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Review
, 297 (6), E1247-59

Recent Advances in Understanding Leptin Signaling and Leptin Resistance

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Review

Recent Advances in Understanding Leptin Signaling and Leptin Resistance

David L Morris et al. Am J Physiol Endocrinol Metab.

Abstract

The brain controls energy homeostasis and body weight by integrating various metabolic signals. Leptin, an adipose-derived hormone, conveys critical information about peripheral energy storage and availability to the brain. Leptin decreases body weight by both suppressing appetite and promoting energy expenditure. Leptin directly targets hypothalamic neurons, including AgRP and POMC neurons. These leptin-responsive neurons widely connect to other neurons in the brain, forming a sophisticated neurocircuitry that controls energy intake and expenditure. The anorexigenic actions of leptin are mediated by LEPRb, the long form of the leptin receptor, in the hypothalamus. LEPRb activates both JAK2-dependent and -independent pathways, including the STAT3, PI 3-kinase, MAPK, AMPK, and mTOR pathways. These pathways act coordinately to form a network that fully mediates leptin response. LEPRb signaling is regulated by both positive (e.g., SH2B1) and negative (e.g., SOCS3 and PTP1B) regulators and by endoplasmic reticulum stress. Leptin resistance, a primary risk factor for obesity, likely results from impairment in leptin transport, LEPRb signaling, and/or the neurocircuitry of energy balance.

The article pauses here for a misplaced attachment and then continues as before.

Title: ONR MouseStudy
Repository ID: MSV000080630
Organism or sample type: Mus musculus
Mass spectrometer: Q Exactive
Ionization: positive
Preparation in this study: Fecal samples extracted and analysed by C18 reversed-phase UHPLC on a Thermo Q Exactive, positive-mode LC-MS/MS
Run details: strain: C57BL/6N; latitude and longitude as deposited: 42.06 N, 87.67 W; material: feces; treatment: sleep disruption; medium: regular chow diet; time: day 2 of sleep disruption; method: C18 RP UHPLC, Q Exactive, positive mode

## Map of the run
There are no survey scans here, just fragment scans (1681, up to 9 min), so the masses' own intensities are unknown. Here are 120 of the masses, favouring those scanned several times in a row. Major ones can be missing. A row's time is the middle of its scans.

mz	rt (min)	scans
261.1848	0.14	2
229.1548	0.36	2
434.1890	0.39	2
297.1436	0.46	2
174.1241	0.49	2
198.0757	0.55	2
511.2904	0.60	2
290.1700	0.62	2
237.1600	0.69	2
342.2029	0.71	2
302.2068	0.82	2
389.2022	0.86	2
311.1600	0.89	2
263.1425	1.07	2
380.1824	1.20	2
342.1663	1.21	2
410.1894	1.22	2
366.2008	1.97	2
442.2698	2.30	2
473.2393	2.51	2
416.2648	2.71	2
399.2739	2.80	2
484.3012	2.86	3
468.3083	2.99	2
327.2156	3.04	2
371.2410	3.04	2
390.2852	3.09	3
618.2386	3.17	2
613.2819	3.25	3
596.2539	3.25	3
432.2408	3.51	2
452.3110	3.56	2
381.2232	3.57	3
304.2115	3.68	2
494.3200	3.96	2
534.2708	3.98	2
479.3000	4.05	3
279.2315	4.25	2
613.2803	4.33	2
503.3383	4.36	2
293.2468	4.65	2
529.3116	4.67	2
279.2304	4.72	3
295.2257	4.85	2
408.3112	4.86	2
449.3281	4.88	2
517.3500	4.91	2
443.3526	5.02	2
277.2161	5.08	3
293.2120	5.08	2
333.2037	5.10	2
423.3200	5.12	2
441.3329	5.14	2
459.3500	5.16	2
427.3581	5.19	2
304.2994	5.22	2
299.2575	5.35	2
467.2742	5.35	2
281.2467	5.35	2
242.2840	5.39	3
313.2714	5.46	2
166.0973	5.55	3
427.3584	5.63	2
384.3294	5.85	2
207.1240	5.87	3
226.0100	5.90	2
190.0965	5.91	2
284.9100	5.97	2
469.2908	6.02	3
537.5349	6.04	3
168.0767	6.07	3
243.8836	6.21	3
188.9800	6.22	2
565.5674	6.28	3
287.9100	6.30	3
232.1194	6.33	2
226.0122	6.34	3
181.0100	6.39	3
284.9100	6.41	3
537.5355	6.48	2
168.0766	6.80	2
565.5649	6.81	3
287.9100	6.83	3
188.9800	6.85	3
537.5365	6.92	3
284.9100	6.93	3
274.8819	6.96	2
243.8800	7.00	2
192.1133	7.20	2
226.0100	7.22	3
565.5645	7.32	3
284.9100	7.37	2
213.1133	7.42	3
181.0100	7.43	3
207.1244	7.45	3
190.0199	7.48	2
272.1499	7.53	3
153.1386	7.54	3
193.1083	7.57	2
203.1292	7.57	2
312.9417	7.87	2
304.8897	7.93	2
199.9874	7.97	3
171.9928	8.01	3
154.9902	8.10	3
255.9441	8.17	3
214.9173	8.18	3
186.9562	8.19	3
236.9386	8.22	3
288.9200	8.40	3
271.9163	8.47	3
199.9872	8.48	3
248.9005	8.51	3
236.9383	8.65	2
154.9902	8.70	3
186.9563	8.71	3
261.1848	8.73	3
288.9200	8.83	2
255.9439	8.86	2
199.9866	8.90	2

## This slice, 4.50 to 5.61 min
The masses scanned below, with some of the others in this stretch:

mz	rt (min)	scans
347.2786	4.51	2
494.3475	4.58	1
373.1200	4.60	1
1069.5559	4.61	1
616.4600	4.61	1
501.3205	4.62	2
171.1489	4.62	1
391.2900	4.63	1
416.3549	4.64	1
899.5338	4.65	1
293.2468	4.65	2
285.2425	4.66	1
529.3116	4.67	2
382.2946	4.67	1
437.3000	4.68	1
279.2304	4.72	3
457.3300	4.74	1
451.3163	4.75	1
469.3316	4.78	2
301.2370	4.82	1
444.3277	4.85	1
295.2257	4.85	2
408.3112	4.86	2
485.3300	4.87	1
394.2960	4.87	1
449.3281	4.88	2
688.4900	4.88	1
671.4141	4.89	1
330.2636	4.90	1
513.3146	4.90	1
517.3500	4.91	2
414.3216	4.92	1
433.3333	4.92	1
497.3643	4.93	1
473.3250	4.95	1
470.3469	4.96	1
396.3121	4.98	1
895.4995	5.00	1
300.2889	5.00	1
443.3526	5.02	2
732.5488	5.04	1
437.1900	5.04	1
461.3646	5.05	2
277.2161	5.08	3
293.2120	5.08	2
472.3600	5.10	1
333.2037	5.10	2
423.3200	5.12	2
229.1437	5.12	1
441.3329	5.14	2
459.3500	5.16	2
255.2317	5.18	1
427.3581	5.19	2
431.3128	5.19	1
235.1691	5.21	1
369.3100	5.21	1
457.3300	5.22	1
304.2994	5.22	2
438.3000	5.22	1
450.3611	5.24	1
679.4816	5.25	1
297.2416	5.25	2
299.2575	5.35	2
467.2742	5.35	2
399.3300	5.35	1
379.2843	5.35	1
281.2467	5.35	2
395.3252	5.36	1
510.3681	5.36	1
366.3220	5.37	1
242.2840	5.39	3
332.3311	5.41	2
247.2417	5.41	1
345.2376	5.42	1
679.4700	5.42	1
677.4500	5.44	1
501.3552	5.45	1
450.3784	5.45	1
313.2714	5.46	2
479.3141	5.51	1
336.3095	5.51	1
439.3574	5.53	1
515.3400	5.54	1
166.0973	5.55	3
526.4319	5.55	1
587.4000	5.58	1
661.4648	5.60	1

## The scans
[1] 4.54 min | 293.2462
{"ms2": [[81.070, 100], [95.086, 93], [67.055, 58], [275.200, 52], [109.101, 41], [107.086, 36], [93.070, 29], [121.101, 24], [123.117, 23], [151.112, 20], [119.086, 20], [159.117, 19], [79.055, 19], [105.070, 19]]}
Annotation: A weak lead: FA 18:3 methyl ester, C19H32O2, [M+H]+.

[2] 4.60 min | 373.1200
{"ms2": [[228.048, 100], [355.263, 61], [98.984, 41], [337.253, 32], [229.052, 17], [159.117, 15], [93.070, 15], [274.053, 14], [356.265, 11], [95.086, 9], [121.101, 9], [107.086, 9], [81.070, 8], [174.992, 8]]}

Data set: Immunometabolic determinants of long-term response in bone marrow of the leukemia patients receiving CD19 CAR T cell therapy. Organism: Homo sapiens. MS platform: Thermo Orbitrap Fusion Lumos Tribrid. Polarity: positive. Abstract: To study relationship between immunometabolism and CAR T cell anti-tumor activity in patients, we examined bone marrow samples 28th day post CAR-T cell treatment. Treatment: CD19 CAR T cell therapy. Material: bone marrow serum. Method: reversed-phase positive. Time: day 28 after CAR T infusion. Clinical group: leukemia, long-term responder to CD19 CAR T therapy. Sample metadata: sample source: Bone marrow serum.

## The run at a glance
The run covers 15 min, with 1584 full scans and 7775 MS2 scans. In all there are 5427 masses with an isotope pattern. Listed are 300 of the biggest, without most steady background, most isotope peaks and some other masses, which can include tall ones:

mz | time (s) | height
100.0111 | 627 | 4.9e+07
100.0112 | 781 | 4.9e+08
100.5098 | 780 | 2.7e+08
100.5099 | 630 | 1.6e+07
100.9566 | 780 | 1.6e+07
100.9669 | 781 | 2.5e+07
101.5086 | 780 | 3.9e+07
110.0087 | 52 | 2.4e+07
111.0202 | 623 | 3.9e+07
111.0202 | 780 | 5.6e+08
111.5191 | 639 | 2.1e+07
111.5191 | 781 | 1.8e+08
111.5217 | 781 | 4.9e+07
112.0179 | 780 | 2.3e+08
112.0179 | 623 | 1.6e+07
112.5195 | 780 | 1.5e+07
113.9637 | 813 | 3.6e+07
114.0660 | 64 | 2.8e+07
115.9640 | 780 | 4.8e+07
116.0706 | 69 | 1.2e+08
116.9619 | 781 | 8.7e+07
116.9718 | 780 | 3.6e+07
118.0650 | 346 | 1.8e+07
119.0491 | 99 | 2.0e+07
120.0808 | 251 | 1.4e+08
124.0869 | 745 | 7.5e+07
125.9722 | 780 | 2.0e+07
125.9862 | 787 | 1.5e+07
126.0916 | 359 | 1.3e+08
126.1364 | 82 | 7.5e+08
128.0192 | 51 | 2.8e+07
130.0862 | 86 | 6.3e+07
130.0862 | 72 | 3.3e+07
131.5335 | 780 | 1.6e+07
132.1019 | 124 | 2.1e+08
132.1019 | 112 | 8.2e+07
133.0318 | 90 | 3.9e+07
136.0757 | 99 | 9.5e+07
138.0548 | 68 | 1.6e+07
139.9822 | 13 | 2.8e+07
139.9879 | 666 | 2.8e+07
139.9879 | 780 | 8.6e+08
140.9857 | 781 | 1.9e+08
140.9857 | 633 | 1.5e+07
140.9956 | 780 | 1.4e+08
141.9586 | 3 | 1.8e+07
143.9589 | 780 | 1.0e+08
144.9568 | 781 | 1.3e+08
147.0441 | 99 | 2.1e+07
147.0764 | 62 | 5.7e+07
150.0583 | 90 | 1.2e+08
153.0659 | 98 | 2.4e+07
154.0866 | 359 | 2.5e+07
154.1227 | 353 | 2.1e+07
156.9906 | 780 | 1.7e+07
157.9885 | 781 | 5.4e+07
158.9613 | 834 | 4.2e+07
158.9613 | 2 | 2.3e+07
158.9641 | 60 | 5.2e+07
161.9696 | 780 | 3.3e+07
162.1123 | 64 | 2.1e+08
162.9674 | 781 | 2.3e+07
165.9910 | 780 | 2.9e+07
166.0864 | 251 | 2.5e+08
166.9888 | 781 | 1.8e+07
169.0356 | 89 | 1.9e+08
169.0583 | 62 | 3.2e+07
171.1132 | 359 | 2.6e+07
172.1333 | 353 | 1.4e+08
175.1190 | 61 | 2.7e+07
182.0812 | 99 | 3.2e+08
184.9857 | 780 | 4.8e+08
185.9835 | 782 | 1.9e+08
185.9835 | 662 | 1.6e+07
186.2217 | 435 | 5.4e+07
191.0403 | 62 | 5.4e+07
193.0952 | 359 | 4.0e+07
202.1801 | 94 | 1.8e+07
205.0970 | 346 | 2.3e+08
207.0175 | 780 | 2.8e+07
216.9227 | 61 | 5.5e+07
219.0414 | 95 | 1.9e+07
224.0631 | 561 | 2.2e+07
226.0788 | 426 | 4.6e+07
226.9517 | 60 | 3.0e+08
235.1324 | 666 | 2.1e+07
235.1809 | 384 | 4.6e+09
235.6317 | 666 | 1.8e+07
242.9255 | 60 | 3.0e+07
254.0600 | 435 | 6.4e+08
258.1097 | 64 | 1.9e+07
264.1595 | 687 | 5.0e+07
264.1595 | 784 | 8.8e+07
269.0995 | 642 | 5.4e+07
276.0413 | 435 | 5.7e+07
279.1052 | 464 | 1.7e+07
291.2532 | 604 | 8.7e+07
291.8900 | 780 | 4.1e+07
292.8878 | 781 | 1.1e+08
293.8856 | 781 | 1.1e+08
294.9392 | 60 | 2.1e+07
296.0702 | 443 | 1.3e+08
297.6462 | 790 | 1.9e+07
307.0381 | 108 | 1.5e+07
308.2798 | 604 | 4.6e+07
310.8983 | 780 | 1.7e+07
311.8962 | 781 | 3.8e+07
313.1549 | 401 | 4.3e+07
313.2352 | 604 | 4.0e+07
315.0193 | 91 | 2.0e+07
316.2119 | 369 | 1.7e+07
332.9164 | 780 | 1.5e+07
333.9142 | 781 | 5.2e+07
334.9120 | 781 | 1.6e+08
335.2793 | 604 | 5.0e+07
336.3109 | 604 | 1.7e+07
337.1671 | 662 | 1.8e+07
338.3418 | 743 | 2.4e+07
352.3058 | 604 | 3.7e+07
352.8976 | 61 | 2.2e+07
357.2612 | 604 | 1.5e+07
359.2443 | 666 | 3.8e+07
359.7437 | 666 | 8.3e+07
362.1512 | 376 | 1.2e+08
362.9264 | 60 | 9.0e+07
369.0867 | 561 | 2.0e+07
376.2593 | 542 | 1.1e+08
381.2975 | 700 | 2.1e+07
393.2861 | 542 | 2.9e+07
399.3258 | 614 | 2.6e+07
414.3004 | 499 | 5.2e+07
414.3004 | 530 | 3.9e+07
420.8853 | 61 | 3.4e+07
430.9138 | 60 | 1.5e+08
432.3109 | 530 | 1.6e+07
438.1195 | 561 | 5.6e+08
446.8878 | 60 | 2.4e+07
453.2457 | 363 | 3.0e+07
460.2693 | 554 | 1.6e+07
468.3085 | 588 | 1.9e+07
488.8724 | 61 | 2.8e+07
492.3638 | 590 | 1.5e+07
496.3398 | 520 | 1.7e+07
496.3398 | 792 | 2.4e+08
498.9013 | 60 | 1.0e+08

Figures

Fig. 1.
Fig. 1.
A model of leptin regulation of energy balance and body weight. Leptin is secreted by adipose tissue in proportion to adipose mass and relays information about peripheral energy storage and availability to the brain. Leptin regulates neuronal activity in multiple regions of the hypothalamus, including the arcuate nucleus (ARC), ventromedial hypothalamus (VMH), and paraventricular hypothalamus (PVH). Leptin suppresses appetite (energy intake) and promotes energy expenditure primarily by regulating these neuronal activities. Leptin resistance causes an imbalance between energy intake and expenditure, resulting in obesity. 3V, 3rd ventricle.
Fig. 2.
Fig. 2.
A model of leptin signaling and leptin resistance. Leptin binds to the long form of the leptin receptor (LEPRb) and activates LEPRb-associated JAK2. JAK2 phosphorylates LEPRb on Tyr985/1077/1138. SH2-containing protein tyrosine phosphatase 2 (SHP2) binds to phospho-Tyr985 and mediates the activation of the MAPK pathway. Suppressor of cytokine signaling-3 (SOCS3) also binds to phospho-Tyr985 and inhibits leptin signaling in a negative feedback manner. STAT5 and STAT3 bind to phospho-Tyr1077 and phospho-Tyr1138, respectively, and are subsequently phosphorylated and activated by JAK2. STAT3 and STAT5 activate their target genes, which mediate leptin's anorexigenic effect. JAK2 autophosphorylates on Tyr813, which binds to SH2B1. SH2B1 simultaneously binds to insulin receptor substrate (IRS)-1 and IRS-2 and recruits IRS proteins to the LEPRb/JAK2 complex, which results in JAK2-mediated tyrosine phosphorylation of IRS-1 and IRS-2 and subsequent activation of the phosphoinositide 3-kinase (PI3K) pathway. Leptin also stimulates a JAK2-independent pathway involving the Src tyrosine kinase family members. The JAK2-dependent and -independent pathways act coordinately and synergistically to promote STAT3 activation. Leptin also regulates the CaMKK2/AMP-activated protein kinase (AMPK)/acetyl-CoA carboxylase (ACC) and the mammalian target of rapamycin (mTOR)/ribosomal S6 kinase (S6K) pathways; however, the molecular steps from the LEPRb to these 2 pathways are not clear. These diverse pathways act coordinately as a network to fully mediate leptin responses. LEPRb signaling is negatively regulated by SOCS3, protein tyrosine phosphatase 1B (PTP1B), and endoplasmic reticulum (ER) stress but positively regulated by SH2B1.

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